Primary biliary cholangitis (PBC) is a chronic cholestatic autoimmune liver disease of unknown origin, which can result in end-stage biliary cirrhosis without proper treatment. Diagnosis is based on elevated cholestatic liver enzymes and the presence of anti-mitochondrial antibody (AMA) and/ or PBC specific anti-nuclear antibody (ANA). Liver biopsy is not necessary to establish the diagnosis with a few exceptions. AMA positivity in itself, without elevated cholestatic liver enzymes, is not enough to establish the diagnosis of PBC. PBC can affect patients’ quality of life with the progression of the liver disease (development liver cirrhosis), and also with the associated symptoms (cholestatic pruritus, sicca complex, fatigue). The clinical presentation and the disease course can vary thus the treatment and disease management should be tailored to the individual needs and should be lifelong. The primary goal of care is to prevent the prog­ression to end-stage liver disease and to alleviate the associated symptoms. Recommended first-line treatment is ursodeoxycholic acid (UDCA). Oral obeticholic acid (OCA) was conditionally approved for the treatment of PBC. It can be prescribed in combination with UDCA for cases where treatment response for the first-line therapy was insufficient, or in monotherapy in case of UDCA-intolerance. In Hungary, OCA is not reimbursed for patients. Preparation for liver transplantation should be initiated when complications of the liver cirrhosis occur, or the markers of disease severity, like constantly elevated bilirubin level or MELD score >15, suggest advanced disease stage or when pruritus is severe or refracotry to treatment. Higher risk for osteoporosis should be kept in mind when treating PBC patients, screening and treatment are essential parts of the care. This review covers the structured, lifelong and individual approach of clini­cal management for PBC patients, based on the latest EASL guideline, to provide help for the attending hepatologists with the establishment of diagnosis, delivery of effective treatment and patient care.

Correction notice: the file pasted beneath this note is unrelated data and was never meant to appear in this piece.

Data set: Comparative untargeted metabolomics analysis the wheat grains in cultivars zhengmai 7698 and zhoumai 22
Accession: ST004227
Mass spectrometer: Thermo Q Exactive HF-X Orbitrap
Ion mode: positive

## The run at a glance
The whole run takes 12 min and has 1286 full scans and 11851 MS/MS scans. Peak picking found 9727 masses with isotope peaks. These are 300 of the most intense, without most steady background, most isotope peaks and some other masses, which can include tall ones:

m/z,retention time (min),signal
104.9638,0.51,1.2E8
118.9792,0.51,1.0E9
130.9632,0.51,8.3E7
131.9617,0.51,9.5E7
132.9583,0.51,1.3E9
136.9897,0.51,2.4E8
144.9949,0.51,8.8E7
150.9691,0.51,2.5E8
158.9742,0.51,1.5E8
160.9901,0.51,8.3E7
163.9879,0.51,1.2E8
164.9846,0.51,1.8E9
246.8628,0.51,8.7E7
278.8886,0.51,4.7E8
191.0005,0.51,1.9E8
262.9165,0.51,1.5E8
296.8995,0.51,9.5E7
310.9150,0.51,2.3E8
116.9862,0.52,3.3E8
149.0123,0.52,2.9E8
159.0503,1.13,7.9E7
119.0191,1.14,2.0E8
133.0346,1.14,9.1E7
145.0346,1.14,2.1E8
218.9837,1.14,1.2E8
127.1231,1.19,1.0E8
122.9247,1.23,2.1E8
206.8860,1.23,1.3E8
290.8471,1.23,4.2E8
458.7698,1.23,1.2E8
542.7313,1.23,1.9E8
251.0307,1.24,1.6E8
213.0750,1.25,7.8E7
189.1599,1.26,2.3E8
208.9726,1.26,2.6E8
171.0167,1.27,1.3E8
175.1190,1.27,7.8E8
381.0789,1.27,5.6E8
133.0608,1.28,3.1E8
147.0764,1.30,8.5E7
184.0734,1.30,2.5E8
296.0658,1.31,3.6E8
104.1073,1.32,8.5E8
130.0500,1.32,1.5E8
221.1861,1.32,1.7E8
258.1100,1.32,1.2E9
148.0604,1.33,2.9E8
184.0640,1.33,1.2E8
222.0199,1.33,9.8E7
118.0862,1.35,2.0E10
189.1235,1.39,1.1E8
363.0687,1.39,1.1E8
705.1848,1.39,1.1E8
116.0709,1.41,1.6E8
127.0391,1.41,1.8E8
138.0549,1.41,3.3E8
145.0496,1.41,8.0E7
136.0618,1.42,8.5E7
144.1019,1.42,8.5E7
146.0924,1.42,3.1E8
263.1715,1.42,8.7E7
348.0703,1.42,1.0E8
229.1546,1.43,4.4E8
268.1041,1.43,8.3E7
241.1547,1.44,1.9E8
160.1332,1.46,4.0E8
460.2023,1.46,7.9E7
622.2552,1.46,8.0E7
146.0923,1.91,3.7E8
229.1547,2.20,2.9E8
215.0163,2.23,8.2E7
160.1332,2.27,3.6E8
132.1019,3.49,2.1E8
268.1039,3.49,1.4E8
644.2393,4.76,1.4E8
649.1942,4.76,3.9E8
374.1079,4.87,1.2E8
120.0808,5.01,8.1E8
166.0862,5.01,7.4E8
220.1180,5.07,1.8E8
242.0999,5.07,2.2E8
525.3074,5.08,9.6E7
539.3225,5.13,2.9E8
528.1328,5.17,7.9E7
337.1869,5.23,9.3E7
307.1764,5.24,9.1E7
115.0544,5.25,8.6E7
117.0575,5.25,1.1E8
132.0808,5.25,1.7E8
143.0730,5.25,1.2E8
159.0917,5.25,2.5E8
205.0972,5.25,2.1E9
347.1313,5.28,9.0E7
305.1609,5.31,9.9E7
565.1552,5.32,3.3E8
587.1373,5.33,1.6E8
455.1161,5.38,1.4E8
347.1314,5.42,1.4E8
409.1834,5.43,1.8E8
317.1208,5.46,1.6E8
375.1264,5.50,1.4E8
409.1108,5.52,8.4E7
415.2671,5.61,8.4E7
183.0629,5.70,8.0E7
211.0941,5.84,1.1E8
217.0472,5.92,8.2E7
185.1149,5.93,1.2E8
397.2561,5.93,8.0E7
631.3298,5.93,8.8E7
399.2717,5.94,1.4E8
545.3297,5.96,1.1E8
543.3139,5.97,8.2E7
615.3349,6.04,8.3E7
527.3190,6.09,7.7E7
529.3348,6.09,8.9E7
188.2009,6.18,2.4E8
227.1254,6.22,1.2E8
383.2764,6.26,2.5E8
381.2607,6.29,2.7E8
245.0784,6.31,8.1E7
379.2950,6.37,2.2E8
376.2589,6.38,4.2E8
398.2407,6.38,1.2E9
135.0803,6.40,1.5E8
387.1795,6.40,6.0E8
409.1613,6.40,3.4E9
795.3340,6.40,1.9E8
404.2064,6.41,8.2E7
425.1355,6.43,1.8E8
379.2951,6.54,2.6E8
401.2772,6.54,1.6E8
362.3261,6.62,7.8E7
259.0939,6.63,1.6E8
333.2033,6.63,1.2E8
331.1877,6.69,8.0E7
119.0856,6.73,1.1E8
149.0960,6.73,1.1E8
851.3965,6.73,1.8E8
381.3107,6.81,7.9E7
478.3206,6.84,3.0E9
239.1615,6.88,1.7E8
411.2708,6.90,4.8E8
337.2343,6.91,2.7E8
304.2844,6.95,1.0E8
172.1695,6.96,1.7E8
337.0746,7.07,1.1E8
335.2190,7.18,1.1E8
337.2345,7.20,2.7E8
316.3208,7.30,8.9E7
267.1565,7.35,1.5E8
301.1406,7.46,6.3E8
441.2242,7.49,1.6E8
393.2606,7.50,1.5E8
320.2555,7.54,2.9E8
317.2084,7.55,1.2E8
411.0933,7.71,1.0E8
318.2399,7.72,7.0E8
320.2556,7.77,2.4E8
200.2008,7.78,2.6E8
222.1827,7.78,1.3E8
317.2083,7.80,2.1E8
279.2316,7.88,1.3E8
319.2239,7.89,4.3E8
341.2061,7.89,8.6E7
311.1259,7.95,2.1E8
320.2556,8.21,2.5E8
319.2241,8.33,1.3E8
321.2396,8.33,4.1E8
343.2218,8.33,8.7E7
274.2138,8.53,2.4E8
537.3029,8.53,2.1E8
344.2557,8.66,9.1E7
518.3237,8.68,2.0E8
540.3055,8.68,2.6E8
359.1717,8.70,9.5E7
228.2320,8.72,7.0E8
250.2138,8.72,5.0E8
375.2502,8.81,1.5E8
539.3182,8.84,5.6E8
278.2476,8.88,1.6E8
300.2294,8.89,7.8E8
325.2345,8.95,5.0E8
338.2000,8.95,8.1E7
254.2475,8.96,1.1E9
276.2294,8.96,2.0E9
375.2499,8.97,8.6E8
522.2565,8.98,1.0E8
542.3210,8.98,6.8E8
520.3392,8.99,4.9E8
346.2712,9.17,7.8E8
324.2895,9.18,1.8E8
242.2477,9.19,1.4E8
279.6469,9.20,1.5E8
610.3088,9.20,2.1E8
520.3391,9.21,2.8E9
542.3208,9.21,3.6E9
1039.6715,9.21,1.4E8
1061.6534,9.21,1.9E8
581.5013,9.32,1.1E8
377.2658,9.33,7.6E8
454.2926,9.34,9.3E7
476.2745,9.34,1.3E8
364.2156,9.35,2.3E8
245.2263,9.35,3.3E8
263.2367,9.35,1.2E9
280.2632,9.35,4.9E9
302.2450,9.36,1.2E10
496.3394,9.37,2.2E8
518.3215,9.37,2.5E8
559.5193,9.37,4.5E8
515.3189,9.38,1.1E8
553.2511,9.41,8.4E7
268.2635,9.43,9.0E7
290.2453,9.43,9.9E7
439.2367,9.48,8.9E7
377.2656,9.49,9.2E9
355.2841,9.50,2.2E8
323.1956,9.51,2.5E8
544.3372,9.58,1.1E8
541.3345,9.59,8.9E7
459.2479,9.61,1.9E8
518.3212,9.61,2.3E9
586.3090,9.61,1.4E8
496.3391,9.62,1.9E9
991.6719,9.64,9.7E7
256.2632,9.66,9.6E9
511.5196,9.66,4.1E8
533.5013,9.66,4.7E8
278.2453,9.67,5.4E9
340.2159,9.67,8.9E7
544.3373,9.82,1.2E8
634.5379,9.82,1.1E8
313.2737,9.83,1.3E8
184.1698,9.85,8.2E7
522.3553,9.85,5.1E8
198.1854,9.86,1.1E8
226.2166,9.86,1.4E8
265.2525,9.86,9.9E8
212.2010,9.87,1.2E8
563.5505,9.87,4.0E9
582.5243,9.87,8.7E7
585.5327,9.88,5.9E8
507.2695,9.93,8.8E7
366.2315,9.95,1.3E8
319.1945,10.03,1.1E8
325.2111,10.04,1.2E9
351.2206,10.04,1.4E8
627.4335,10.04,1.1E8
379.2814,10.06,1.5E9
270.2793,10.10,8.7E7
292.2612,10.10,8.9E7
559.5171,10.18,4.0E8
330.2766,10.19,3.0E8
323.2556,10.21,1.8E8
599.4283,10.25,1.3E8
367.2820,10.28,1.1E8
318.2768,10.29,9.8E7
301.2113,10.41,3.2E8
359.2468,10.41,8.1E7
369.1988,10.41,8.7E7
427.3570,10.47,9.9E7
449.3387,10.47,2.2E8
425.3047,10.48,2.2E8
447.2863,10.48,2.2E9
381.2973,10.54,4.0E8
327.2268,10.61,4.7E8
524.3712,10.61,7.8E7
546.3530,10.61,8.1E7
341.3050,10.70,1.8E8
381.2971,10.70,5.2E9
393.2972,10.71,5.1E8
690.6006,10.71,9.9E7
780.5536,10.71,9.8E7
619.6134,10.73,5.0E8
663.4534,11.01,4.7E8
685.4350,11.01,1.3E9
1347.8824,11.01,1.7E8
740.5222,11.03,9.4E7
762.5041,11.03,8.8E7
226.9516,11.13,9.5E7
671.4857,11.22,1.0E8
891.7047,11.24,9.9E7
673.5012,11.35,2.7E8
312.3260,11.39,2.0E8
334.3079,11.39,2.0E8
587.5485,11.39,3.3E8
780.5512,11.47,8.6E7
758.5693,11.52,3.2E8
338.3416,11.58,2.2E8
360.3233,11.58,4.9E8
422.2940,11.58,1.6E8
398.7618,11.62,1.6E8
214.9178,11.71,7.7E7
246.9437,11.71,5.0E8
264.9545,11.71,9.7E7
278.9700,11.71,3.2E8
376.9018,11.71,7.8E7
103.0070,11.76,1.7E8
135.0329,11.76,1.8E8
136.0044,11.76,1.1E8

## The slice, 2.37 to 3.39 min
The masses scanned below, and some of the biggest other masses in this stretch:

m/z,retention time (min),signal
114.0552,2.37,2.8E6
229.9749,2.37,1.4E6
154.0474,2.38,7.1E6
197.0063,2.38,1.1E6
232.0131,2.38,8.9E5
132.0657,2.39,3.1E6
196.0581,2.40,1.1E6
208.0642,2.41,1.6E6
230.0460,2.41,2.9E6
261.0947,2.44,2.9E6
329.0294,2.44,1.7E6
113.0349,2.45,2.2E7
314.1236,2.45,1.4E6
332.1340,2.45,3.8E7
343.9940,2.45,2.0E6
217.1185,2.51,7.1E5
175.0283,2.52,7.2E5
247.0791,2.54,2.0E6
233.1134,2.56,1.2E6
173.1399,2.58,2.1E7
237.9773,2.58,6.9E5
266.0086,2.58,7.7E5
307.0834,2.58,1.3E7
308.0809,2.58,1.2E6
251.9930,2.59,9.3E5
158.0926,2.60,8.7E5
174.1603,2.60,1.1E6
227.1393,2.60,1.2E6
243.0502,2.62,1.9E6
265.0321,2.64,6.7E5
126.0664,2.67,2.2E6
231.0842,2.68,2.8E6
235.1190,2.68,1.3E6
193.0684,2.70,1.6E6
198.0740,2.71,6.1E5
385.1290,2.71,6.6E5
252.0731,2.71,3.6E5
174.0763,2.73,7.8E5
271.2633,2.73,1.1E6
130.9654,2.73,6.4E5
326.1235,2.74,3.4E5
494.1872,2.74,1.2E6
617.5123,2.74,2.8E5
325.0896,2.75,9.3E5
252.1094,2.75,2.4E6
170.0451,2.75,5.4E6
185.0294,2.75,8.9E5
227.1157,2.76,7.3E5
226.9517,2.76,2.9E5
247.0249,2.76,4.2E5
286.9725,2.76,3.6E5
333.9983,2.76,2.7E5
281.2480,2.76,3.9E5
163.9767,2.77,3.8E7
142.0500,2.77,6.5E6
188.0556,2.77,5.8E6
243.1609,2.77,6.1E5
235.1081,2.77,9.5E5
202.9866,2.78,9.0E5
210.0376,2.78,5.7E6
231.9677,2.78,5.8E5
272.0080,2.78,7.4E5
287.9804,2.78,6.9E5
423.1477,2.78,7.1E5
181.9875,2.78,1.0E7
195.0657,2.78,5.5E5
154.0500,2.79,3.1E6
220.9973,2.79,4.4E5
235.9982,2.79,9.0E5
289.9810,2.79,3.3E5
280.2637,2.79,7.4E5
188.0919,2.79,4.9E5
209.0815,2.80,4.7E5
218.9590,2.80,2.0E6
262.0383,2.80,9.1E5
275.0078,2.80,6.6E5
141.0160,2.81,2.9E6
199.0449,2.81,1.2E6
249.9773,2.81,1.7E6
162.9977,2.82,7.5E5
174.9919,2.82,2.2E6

ISSUE: Central European Journal of Gastroenterology and Hepatology | 2020 | VOLUME 6, ISSUE 3

Összefoglaló közlemények / Reviews

DOI: 10.33570/CEUJGH.6.3.136

Concealments of microscopic colitis

Mihály Emese dr.1, Berczi Lajos dr.2, Herszényi László dr.3, Tulassay Zsolt dr.1

1Semmelweis Egyetem, II. sz. Belgyógyászati Klinika, Budapest;
2Toldy Ferenc Kórház, Patológiai Osztály, Cegléd
3Magyar Honvédség Egészségügyi Központ, Gasztroenterológiai Osztály, Budapest
Correspondes: emesemihaly@hotmail.com